Transportation utility fees are a transportation financing mechanism in which the network is treated as a utility and properties are charged fees in proportion to their network use, rather than according to their monetary value as in property taxation. This mechanism connects the costs of maintaining the infrastructure more directly to the benefits received from mobility and access to the system. The fees are based on the number of trips generated and vary with land use. This paper evaluates transportation utility fees as an alternative funding source in terms of efficiency, equity, revenue adequacy and political and administrative feasibility. The experiences of cities currently using utility fees for transportation are discussed. Calculations are included to determine the fee levels necessary for transportation maintenance budget needs in three sample cities and a county in the Minneapolis-St. Paul (USA) metropolitan area. Proposed fees for each property type are compared to current property tax contributions toward transportation. The regressive effects of the fees and the effect of adjusting for the length of trips generated are also quantified.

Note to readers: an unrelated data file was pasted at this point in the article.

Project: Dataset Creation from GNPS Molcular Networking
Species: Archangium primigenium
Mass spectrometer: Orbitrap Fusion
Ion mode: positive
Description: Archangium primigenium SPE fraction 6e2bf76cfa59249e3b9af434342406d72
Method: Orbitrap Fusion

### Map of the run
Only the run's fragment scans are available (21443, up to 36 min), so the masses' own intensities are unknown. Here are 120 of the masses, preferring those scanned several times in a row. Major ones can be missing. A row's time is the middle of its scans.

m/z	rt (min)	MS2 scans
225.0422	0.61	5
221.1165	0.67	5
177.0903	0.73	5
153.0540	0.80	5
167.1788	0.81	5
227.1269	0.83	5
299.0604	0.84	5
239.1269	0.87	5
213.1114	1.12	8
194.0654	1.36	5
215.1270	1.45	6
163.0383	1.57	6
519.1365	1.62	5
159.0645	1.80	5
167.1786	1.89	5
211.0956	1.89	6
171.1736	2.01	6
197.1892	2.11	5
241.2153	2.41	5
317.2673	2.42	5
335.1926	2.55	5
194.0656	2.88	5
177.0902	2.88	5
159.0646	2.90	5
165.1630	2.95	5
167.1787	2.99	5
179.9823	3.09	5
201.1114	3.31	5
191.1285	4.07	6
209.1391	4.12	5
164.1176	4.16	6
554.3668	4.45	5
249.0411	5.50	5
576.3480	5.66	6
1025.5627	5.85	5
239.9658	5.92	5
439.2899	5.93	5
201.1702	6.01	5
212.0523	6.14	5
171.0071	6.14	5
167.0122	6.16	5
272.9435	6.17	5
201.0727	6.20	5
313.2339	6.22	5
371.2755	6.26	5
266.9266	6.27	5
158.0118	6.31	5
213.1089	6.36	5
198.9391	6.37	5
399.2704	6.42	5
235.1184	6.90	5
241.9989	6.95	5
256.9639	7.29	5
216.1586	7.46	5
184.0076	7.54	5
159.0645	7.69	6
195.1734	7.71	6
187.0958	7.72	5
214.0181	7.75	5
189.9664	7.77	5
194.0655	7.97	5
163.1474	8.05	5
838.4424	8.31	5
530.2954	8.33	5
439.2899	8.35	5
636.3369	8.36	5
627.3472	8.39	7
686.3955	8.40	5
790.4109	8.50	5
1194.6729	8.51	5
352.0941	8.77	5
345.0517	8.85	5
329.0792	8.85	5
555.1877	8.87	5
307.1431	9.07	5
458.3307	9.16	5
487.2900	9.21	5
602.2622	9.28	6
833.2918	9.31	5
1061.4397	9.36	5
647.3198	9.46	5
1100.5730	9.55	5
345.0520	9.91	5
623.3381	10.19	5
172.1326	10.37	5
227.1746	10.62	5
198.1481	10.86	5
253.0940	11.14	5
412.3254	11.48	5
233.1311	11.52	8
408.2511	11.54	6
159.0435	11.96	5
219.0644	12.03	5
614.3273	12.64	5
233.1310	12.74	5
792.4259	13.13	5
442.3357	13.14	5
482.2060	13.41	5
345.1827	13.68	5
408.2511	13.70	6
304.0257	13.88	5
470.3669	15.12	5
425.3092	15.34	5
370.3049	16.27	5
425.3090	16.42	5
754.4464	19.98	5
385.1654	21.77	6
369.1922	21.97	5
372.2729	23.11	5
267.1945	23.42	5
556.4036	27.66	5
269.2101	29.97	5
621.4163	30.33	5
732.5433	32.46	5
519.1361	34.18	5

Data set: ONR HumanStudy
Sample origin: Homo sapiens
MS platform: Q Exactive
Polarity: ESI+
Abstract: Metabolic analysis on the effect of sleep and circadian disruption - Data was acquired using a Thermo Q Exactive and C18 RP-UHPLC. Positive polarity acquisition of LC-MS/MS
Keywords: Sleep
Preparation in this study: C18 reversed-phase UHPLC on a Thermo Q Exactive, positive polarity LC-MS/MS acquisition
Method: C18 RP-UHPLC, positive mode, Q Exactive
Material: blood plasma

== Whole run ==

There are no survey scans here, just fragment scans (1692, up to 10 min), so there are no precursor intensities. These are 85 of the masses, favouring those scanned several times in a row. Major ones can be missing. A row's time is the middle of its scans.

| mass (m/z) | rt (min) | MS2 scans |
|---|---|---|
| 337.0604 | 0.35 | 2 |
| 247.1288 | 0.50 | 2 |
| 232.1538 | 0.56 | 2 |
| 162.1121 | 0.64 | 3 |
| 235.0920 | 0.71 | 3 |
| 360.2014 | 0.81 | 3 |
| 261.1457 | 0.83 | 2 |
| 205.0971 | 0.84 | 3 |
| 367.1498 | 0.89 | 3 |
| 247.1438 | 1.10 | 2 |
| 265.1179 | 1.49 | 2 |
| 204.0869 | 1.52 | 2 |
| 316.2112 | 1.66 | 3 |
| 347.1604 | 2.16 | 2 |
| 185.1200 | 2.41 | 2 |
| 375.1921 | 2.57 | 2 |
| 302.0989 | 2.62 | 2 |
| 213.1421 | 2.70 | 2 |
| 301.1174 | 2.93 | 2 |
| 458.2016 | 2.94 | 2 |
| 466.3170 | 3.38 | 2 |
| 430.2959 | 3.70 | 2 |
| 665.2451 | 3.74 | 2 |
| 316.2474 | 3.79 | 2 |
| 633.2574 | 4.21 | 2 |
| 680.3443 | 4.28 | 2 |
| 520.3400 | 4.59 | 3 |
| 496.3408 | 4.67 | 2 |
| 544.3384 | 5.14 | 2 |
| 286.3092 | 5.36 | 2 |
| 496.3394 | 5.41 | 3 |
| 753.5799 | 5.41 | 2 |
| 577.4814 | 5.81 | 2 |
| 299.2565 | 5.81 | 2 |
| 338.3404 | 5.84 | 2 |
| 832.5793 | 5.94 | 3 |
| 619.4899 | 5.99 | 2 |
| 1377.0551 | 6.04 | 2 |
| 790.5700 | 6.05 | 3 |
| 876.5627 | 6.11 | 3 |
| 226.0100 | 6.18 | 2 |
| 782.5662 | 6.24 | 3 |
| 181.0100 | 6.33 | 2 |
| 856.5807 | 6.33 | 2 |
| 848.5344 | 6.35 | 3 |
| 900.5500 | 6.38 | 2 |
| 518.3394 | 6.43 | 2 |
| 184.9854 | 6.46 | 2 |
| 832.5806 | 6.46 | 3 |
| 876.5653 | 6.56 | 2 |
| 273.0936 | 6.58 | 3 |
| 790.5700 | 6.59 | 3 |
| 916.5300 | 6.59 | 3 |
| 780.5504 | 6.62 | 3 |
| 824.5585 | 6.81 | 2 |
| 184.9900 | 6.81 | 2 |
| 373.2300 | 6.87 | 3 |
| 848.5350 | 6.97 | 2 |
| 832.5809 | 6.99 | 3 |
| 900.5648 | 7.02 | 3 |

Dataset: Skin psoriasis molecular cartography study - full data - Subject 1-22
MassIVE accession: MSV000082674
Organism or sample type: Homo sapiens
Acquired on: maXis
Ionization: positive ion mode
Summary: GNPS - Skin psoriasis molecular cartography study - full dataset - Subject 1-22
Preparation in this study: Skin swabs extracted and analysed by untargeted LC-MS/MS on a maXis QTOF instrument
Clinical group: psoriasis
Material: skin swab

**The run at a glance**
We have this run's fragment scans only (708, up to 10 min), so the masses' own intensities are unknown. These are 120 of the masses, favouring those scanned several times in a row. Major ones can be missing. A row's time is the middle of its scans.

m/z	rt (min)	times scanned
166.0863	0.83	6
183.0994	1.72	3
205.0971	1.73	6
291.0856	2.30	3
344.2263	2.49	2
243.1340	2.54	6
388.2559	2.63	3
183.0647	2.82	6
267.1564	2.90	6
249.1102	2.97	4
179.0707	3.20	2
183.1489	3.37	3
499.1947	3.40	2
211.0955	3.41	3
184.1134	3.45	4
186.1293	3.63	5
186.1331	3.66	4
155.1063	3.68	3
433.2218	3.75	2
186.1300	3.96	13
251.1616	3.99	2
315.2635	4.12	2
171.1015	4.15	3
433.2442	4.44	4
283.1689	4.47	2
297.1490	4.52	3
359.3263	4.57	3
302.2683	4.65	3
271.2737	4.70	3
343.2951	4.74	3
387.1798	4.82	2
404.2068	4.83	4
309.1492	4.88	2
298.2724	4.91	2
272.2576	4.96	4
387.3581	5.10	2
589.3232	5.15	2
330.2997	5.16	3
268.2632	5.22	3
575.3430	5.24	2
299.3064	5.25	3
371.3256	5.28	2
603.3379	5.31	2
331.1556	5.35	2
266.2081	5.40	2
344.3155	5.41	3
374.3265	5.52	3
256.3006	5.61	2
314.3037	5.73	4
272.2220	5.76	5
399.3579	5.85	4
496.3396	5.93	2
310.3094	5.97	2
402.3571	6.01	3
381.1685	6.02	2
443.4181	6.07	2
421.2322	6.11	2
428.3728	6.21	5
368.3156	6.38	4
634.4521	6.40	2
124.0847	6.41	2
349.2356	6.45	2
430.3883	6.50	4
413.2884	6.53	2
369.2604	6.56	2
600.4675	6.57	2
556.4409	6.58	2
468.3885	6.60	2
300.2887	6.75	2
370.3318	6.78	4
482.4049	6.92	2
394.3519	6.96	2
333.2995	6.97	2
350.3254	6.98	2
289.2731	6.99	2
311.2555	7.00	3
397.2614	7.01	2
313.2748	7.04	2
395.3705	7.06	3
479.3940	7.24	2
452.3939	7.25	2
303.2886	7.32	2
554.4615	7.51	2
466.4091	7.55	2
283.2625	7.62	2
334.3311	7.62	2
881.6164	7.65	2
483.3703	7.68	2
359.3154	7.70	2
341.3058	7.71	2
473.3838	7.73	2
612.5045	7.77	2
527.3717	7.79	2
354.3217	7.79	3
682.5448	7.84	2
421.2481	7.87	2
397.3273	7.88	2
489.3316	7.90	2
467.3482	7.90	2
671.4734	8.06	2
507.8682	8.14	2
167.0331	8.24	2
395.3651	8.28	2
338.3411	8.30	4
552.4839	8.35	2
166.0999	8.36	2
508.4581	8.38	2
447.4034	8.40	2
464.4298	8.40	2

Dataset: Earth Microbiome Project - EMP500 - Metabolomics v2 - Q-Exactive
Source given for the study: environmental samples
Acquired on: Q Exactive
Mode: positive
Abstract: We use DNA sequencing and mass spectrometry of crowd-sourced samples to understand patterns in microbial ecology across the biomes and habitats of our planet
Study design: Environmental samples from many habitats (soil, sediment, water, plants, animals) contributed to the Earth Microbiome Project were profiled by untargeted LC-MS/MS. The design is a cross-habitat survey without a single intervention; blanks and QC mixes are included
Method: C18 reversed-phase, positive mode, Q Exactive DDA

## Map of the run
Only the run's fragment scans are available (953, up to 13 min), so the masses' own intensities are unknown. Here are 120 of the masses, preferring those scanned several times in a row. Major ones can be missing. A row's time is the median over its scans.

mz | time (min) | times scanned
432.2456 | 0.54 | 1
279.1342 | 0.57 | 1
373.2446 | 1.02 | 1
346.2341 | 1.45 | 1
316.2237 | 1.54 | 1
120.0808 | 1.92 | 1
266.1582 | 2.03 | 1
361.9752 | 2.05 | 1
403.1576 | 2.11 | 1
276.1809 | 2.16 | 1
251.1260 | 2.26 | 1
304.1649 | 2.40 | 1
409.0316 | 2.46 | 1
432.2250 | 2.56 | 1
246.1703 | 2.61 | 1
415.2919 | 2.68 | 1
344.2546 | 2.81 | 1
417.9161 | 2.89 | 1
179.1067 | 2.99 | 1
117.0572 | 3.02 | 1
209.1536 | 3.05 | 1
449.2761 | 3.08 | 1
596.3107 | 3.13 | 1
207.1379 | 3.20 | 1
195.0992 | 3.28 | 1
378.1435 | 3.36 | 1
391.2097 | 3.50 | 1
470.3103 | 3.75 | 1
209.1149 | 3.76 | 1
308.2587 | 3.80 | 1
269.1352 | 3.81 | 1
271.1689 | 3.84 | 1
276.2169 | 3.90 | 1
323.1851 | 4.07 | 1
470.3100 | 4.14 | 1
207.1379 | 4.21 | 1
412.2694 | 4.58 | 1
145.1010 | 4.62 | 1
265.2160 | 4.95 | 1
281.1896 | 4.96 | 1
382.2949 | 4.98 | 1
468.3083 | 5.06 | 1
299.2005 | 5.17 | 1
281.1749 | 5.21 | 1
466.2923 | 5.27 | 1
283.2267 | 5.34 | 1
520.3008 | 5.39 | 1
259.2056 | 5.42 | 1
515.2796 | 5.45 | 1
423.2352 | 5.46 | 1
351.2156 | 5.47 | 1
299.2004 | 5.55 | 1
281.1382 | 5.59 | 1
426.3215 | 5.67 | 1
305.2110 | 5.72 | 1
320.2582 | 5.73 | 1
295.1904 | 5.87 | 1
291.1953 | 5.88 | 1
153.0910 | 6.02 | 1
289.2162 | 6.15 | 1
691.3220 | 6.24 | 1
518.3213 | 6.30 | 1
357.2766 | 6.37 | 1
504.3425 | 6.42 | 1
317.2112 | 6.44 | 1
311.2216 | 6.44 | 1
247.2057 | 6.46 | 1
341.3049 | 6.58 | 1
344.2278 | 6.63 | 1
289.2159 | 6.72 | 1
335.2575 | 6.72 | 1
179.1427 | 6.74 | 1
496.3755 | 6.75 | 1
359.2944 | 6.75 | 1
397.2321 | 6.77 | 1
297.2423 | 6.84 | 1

Junge, Jason; Levinson, David.
Prospects for transportation utility fees.
Journal of Transport and Land Use.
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